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House that we can afford but outgrow or stretch ourselves?

(26 Posts)
gillyweed Sun 09-Mar-14 14:24:26

First time buyers. We have 1 kid, 1 on the way and 1 more in the future hopefully! Both have pretty decent jobs with progression opportunities (that are a little out of reach to me at the mo because of the babies!) but dp is pretty certain of a promotion soon. Bring in just under £50k between us. In the North West.

We are stuck before we even start looking; banks have said they would lend around £160K but when we look at repayments for that we would be really struggling.

Do we buy a terrace for around £100 that we will almost certainly outgrown in 5 yrs, or stretch ourselves and go with a higher mortgage for a bigger house - either way we want somewhere that needs work and we can add value to.

Just after peoples experiences really; did anyone stretch themselves and regret it or pumped for something they could afford a d wished they'd pushed themselves?!


TheRaniOfYawn Sun 09-Mar-14 14:31:03

Can you buy a semi or end terrace that has the potential to be extended? We bought or house thinking it would do is for a few years but property prices have shot up locally but as it is an end terrace we are able to extend it for a lot less than moving to a bigger house in the same area.

HolidayArmadillo Sun 09-Mar-14 14:32:53

Oooh I don't know but we have a similar dilemma (or at least hopefully will at some point this year) so I will watch with interest.

Clargo55 Sun 09-Mar-14 14:37:29

We're second time buyers now stretching ourselves as our first time buy turned out to be the completely wrong choice.

How much would you be stretching yourselves? Would you be able to afford the mortgage and any repair bills coming in?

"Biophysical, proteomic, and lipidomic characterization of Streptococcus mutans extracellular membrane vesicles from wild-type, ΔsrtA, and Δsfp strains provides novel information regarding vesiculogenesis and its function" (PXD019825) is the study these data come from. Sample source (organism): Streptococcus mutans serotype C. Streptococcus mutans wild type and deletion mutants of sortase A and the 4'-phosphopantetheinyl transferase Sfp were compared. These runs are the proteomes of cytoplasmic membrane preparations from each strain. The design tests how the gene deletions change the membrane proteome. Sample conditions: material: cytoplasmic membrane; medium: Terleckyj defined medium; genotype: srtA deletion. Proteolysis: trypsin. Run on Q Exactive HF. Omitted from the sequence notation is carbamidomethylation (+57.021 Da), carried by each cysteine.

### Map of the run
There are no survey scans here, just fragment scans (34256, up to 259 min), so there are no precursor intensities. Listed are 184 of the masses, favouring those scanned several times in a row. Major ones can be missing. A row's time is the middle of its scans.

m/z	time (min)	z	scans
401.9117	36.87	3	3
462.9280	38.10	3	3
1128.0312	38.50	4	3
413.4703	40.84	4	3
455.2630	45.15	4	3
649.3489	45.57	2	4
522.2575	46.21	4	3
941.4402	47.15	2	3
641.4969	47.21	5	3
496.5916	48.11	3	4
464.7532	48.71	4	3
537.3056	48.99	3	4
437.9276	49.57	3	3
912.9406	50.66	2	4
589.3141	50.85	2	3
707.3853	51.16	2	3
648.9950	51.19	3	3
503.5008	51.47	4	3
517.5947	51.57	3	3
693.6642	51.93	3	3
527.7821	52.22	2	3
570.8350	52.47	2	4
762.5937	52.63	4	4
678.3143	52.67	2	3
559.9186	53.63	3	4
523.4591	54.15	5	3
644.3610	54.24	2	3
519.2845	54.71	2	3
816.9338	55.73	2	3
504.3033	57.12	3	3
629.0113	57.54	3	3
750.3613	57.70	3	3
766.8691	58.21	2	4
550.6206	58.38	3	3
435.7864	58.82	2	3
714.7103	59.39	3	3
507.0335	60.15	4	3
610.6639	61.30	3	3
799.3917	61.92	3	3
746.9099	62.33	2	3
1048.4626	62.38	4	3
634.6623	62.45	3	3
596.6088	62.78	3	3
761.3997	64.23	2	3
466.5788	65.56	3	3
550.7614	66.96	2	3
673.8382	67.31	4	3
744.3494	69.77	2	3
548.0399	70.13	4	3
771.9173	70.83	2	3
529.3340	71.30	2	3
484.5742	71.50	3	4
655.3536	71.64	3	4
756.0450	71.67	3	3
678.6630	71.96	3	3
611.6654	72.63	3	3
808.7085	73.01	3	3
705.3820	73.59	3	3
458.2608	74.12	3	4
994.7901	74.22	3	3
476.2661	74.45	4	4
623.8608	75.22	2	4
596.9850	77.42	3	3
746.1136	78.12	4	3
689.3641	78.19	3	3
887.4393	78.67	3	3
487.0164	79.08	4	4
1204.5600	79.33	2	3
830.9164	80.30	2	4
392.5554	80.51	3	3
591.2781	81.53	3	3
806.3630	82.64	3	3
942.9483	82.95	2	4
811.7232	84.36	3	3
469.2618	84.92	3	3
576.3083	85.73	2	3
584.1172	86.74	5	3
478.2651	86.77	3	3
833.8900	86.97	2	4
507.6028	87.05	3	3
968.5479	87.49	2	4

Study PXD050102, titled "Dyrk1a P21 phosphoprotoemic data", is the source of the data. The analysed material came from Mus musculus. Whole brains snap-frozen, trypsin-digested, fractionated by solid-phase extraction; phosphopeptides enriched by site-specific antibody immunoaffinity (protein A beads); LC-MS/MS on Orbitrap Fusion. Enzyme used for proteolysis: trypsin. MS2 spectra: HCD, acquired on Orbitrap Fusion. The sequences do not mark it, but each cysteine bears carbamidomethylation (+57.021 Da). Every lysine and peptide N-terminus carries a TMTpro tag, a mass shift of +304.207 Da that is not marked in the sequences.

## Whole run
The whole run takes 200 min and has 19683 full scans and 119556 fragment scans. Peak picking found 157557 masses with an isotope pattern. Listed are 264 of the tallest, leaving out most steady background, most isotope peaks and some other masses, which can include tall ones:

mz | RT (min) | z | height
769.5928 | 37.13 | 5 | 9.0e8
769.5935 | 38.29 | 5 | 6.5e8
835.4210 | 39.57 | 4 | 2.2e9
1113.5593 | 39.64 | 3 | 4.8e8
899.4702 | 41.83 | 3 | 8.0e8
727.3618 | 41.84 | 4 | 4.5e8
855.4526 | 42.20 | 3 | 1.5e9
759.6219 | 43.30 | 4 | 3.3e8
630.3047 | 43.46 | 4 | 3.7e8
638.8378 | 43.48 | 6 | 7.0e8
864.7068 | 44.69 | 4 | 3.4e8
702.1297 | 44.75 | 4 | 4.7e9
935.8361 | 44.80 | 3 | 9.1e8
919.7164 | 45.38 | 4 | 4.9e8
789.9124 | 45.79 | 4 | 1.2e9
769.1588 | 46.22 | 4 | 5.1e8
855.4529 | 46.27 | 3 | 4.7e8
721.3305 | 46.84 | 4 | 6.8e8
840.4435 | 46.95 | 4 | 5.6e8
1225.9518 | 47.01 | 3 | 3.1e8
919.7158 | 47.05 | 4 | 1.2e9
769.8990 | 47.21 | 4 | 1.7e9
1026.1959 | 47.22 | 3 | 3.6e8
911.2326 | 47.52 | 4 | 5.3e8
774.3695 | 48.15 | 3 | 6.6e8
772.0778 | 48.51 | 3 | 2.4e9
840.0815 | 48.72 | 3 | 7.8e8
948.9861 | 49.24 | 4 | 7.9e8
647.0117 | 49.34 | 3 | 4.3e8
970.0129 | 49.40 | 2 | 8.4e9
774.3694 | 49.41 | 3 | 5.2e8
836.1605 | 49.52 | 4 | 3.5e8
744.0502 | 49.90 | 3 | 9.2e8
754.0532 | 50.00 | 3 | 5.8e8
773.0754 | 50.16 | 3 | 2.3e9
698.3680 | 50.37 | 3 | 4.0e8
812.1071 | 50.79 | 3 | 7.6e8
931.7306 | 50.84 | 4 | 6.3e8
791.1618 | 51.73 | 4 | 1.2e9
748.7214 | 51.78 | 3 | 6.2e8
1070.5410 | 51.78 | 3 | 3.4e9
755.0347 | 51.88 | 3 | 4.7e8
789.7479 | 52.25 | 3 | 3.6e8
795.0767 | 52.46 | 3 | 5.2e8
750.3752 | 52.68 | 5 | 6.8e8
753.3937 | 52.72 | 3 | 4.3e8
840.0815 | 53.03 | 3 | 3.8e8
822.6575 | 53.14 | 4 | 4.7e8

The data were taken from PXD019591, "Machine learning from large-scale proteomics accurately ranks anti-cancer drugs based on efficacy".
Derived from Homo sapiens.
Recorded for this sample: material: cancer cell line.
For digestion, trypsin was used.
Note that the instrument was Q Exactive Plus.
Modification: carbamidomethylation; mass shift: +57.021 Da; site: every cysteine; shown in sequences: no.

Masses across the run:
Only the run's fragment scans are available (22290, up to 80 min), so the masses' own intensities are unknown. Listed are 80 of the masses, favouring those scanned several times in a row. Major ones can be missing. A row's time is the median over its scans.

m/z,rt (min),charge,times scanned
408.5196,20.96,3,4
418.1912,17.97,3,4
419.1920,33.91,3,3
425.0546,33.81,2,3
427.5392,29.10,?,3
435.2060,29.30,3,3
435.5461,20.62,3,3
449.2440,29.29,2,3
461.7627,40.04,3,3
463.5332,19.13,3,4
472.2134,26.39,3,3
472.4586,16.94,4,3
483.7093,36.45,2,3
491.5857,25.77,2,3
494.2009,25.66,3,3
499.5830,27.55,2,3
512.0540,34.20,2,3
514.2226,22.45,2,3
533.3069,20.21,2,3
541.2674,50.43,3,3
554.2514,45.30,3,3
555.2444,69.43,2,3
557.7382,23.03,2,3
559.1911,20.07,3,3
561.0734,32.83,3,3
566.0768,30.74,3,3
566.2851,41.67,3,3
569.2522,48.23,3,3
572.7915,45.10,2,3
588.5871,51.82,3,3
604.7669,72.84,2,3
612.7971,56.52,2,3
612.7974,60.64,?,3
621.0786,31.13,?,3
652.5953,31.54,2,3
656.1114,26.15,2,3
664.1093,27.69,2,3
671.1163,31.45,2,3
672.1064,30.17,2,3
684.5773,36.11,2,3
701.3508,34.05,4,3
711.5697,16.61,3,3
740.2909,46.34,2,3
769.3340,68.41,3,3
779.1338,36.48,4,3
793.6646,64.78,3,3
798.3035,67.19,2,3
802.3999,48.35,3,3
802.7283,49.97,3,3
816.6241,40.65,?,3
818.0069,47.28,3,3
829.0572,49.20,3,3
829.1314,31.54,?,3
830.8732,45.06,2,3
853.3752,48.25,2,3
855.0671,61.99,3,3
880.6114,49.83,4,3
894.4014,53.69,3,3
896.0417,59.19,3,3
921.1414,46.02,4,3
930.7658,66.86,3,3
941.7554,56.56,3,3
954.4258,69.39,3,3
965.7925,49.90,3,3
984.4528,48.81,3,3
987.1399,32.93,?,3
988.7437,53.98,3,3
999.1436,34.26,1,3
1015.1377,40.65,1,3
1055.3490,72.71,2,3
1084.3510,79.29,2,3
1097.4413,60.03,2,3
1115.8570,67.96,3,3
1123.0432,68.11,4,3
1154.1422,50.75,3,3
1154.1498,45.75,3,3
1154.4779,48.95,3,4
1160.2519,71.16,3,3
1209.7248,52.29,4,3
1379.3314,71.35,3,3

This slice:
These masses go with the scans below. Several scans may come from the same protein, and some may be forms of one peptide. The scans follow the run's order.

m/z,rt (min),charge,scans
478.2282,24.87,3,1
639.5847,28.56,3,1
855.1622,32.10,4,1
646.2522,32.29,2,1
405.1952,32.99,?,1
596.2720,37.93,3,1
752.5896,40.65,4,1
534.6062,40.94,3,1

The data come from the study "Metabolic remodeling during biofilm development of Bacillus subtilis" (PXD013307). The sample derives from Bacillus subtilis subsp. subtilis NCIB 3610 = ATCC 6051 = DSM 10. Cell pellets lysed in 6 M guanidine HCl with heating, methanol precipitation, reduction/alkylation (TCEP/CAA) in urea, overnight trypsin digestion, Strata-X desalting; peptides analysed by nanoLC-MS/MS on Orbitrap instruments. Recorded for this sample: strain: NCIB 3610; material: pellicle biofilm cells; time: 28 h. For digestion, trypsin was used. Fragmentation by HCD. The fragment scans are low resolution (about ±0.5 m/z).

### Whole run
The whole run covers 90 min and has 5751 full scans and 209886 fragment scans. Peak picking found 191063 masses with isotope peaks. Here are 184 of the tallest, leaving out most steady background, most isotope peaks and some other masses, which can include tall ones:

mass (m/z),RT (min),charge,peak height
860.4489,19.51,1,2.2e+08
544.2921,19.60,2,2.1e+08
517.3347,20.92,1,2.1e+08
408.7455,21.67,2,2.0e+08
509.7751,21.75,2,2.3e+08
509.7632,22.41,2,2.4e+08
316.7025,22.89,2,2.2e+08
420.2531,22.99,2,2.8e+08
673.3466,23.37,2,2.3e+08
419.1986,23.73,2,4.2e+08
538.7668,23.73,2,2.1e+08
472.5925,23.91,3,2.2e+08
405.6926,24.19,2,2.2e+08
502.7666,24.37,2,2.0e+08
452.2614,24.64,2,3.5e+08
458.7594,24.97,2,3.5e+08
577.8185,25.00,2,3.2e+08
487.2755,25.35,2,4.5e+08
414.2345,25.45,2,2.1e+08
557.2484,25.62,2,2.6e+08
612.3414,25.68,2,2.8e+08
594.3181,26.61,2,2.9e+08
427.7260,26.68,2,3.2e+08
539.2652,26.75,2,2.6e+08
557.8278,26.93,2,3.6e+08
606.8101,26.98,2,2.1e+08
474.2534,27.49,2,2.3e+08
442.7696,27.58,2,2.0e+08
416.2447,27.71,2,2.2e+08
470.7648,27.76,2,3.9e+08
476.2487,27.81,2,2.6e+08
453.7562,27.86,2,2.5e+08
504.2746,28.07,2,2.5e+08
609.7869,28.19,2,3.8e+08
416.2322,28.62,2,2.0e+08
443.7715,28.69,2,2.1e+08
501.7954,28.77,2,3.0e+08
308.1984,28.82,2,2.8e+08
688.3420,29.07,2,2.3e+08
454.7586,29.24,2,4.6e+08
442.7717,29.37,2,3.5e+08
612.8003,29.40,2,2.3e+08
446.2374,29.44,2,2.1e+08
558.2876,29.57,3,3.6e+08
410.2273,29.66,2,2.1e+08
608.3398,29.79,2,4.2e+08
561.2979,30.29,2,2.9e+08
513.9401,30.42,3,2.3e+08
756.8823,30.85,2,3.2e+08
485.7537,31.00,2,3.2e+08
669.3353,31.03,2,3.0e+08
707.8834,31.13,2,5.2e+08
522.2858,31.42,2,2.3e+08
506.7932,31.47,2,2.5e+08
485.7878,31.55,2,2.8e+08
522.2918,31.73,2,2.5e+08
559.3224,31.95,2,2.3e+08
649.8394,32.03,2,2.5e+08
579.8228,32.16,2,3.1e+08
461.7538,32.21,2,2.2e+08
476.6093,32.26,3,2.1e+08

Can you/have you done a strict budgeting spreadsheet?

Tbh the only reason we can stretch to our new home is because we go without any luxuries. No holidays, only run one car, cheap mobiles that cost £10 to buy three years ago. No smoking, no drinking, no gym membership etc. We also buy a lot of clothing secondhand/from eBay.

gillyweed Sun 09-Mar-14 15:11:50

hmmm I've done a budget but only for this year, should I do one that covers a few?!

yep end terrace is a good idea, or at least room to expand!

We don't really have many luxuries and I'm very frugal as it is - I'm worried if we stretch ourselves we'd have no life at all tho. And what if there was an emergency or repair urgently needed, then where do you find the money?!

SuckItAndSee Sun 09-Mar-14 15:14:55

i wouldn't stretch right now, unless you have a cast-iron plan for increasing earnings in the future - overtime, definite promotion?

interest rates can only go in one direction at the moment...

I should add that we're a family of four in a little 3 bed terrace, and it's fine. stops you accumulating piles of crap that you don't need.

BrownSauceSandwich Sun 09-Mar-14 15:52:03

I totally sympathise, being massively risk averse myself... Our mortgage is about 2x our annual household income, and it's very manageable, even though we're tied into a high fixed rate, and we're still dealing with old debts. And to be honest, I think a five-year timescale to upgrade or move on from a first house is fairly normal.